Open and Closed Wills: Differences and Similarities

Testamento Abierto y Cerrado: Diferencias y Similitudes

By: Sergio Corrales.

In the legal field, a will represents the power of a person to establish the destination of his or her assets, rights and obligations after his or her death. This legal act, according to our legislation, is defined as the disposition that a person makes of his or her assets to take effect after death, while maintaining the possibility of modifying it during his or her lifetime. There are two forms recognized by law for making a will: the common will and the special will. Among the special wills are the military, maritime and those made in foreign countries, while the common will can be open or closed.

The common will is one that can be granted under normal conditions, allowing any person to express his or her will on the distribution of his or her assets after his or her death. Within this category are the open will and the closed will. In the former, the testator declares his last will in the presence of a notary and three witnesses, while in the latter, he presents to the notary and five witnesses a sealed envelope in which he declares that his will is contained.

Both forms of will require the intervention of a notary public, the presence of witnesses and the identification of the testator, as well as the evaluation of his or her mental capacity. The main difference between the two lies in the privacy of the closed will and the number of witnesses required for its opening.

In the event that a person dies without leaving a valid will or without having designated specific beneficiaries for his or her assets and property, what is known as intestate succession is activated. This legal process refers to the administration and distribution of the deceased’s estate as established by law. The order of priority is: if the deceased has left children, the inheritance corresponds to them in equal shares, without prejudice to the marital portion that corresponds to the surviving spouse or cohabitant. If the deceased has left no descendants or ascendants, he/she will be succeeded by his/her siblings, surviving spouse or cohabitant. The inheritance will be divided in two equal parts, one for the siblings and the other for the surviving spouse or cohabitant. If there is no surviving spouse or cohabitant, the inheritance corresponds entirely to the siblings.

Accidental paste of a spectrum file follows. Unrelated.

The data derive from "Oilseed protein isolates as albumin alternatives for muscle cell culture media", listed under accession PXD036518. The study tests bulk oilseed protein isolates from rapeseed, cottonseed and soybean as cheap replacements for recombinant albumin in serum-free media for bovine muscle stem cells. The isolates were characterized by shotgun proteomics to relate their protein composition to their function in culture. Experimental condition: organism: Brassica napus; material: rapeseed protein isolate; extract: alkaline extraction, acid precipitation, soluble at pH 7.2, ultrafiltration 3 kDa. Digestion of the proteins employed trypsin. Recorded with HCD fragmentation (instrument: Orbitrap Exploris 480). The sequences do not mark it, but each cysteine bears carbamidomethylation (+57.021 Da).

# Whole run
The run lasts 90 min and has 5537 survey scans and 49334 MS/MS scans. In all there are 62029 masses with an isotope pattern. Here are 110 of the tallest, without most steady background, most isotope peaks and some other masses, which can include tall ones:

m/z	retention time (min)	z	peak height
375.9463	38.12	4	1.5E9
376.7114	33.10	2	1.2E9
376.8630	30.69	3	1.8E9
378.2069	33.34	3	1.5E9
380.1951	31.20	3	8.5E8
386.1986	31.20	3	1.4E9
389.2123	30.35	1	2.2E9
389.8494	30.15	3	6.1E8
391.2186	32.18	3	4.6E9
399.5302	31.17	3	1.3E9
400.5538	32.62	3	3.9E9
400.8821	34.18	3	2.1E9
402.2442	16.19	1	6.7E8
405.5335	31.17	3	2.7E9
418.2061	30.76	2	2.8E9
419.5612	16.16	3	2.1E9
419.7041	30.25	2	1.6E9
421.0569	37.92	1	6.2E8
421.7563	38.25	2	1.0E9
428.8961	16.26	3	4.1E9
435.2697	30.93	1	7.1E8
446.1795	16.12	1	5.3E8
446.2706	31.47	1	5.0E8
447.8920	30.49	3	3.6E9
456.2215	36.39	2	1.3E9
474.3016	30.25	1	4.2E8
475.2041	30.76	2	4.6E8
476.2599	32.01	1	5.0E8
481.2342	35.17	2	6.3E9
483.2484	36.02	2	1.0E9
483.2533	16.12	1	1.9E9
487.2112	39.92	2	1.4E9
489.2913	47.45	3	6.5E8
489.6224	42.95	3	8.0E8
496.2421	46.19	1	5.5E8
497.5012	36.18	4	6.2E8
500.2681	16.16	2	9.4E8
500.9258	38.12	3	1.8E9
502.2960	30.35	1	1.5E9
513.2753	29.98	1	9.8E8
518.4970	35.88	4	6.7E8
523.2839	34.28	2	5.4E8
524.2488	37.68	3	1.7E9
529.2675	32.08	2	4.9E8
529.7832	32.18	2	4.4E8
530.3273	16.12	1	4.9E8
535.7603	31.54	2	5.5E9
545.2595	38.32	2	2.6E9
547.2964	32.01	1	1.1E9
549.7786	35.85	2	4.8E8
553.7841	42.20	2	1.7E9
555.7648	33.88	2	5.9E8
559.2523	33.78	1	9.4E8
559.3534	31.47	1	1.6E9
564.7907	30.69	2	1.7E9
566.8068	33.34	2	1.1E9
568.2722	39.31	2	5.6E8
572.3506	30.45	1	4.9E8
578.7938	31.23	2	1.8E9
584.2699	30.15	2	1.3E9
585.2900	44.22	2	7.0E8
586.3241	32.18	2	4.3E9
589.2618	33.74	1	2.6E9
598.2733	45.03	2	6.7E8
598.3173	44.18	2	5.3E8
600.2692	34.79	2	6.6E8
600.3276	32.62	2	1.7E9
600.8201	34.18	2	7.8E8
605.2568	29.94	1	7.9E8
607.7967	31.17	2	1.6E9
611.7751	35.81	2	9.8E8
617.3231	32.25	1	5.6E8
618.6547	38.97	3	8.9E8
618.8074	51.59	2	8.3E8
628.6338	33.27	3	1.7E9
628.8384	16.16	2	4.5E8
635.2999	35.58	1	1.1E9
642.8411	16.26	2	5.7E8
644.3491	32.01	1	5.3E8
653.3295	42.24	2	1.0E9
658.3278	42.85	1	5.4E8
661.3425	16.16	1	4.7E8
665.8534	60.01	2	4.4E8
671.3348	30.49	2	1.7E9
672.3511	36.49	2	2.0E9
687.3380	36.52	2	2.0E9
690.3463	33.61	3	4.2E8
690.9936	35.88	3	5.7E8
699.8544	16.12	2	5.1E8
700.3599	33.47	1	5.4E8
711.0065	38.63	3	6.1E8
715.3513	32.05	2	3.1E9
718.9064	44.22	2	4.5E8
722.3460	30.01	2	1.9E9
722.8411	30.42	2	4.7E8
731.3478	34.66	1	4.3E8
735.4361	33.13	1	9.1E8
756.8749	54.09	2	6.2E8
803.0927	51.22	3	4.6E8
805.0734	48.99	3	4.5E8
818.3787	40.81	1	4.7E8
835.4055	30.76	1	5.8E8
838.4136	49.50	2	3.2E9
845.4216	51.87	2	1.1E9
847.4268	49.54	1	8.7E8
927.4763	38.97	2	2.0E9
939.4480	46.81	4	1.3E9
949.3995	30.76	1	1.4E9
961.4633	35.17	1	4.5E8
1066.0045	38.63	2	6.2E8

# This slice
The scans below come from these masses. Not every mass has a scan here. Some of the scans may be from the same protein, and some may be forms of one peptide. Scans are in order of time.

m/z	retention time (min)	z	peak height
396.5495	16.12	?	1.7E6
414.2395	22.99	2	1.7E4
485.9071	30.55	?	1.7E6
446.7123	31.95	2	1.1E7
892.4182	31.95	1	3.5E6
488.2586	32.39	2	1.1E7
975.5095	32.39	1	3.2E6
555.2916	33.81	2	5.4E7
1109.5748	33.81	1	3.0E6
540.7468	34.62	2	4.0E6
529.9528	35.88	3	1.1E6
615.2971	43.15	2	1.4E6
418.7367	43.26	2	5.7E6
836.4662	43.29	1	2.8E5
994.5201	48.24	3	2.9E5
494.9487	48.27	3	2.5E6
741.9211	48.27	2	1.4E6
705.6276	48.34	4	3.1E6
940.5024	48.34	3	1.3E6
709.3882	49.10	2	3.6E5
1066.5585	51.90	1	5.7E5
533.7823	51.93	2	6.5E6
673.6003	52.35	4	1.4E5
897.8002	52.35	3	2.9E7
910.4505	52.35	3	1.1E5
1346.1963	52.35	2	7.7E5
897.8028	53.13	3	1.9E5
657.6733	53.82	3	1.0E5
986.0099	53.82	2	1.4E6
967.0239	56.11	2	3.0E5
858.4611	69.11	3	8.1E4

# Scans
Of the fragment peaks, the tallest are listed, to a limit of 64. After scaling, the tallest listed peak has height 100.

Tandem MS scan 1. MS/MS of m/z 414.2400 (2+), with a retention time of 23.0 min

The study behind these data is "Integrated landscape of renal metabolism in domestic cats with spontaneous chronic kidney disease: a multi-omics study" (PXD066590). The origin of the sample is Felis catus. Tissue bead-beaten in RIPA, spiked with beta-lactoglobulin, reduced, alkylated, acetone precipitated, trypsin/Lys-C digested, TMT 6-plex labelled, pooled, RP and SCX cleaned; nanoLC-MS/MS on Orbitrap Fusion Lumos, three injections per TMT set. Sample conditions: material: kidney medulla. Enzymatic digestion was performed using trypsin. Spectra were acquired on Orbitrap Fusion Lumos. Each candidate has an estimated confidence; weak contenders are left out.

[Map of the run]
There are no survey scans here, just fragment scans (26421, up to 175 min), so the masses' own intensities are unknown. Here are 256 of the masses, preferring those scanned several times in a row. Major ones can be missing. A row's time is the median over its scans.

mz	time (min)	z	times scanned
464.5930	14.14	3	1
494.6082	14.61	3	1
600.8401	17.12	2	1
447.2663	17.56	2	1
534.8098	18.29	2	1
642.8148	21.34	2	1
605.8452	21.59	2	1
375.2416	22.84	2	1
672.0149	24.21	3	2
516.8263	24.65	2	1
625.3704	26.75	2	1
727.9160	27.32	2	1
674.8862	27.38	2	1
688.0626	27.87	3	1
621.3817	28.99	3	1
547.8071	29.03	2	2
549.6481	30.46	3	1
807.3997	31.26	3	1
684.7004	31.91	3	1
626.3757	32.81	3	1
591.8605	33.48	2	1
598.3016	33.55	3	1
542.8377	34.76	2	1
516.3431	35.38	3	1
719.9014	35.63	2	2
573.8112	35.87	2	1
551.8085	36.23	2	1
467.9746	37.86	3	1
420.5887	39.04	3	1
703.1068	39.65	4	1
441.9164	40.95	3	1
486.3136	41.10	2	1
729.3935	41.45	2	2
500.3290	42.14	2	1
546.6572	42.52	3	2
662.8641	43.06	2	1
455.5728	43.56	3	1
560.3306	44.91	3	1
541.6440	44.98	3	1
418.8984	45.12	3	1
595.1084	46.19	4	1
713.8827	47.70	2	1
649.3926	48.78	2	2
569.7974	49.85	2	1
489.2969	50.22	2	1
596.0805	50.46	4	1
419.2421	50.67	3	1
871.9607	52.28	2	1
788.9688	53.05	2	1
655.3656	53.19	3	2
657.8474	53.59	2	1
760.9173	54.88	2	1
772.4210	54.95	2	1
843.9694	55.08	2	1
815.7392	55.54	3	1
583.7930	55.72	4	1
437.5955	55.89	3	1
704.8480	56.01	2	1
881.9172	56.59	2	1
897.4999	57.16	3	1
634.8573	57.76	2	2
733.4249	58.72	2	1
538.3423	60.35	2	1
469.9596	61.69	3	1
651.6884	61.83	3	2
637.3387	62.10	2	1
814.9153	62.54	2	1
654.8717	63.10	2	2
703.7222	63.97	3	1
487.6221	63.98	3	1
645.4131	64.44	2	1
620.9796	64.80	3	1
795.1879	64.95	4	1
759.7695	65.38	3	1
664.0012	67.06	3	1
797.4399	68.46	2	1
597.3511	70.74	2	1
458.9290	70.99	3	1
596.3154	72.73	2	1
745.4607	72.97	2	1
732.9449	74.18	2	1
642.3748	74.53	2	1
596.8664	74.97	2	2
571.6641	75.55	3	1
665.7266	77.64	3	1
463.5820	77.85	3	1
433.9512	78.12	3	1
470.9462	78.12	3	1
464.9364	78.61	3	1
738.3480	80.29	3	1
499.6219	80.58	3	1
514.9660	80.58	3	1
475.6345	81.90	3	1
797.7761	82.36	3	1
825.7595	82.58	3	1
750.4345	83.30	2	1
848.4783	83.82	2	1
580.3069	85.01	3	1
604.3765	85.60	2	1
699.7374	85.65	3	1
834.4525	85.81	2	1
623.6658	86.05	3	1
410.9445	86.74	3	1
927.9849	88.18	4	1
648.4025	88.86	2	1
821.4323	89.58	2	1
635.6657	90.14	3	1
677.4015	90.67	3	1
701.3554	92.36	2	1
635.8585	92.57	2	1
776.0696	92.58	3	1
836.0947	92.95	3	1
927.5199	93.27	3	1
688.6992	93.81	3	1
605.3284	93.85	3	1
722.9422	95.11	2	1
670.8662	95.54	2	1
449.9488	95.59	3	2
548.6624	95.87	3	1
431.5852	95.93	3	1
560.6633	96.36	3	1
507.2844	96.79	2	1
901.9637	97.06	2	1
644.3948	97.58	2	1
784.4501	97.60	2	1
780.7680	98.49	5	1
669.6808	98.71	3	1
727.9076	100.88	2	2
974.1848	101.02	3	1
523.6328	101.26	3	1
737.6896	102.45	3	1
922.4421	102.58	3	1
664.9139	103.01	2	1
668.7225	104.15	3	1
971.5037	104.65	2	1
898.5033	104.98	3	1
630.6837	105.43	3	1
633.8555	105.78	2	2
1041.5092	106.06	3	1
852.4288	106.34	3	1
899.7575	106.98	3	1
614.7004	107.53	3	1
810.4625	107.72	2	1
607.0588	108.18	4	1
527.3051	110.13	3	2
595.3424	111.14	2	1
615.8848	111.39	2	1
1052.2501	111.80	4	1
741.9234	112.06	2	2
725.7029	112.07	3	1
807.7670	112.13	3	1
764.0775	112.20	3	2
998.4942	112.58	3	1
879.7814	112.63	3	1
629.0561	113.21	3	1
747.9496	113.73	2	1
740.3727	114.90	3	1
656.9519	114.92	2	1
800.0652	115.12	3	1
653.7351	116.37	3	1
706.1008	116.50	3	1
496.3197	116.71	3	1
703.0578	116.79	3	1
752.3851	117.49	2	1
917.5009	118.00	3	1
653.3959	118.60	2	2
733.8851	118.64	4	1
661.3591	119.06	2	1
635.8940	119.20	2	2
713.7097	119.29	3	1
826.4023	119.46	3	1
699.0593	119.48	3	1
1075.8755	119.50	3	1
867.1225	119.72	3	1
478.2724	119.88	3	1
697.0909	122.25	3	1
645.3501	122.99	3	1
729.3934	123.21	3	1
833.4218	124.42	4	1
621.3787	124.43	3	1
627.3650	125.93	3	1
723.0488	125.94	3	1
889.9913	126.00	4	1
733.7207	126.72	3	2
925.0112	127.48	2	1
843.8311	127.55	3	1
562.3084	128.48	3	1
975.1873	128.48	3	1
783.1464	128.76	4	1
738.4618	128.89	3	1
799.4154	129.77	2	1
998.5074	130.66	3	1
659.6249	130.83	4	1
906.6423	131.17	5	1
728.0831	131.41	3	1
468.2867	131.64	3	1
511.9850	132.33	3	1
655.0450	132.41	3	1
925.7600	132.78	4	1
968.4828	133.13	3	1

In the absence of descendants, ascendants, siblings and surviving spouse or cohabitant, the other collaterals will succeed the deceased. In the absence of all the heirs ab intestato, designated in the preceding articles, the municipalities will succeed.

It is essential to keep in mind that the laws and procedures related to intestate succession may vary from one country to another, so it is advisable to seek specific legal advice in Nicaragua to fully understand the rights and responsibilities in this process.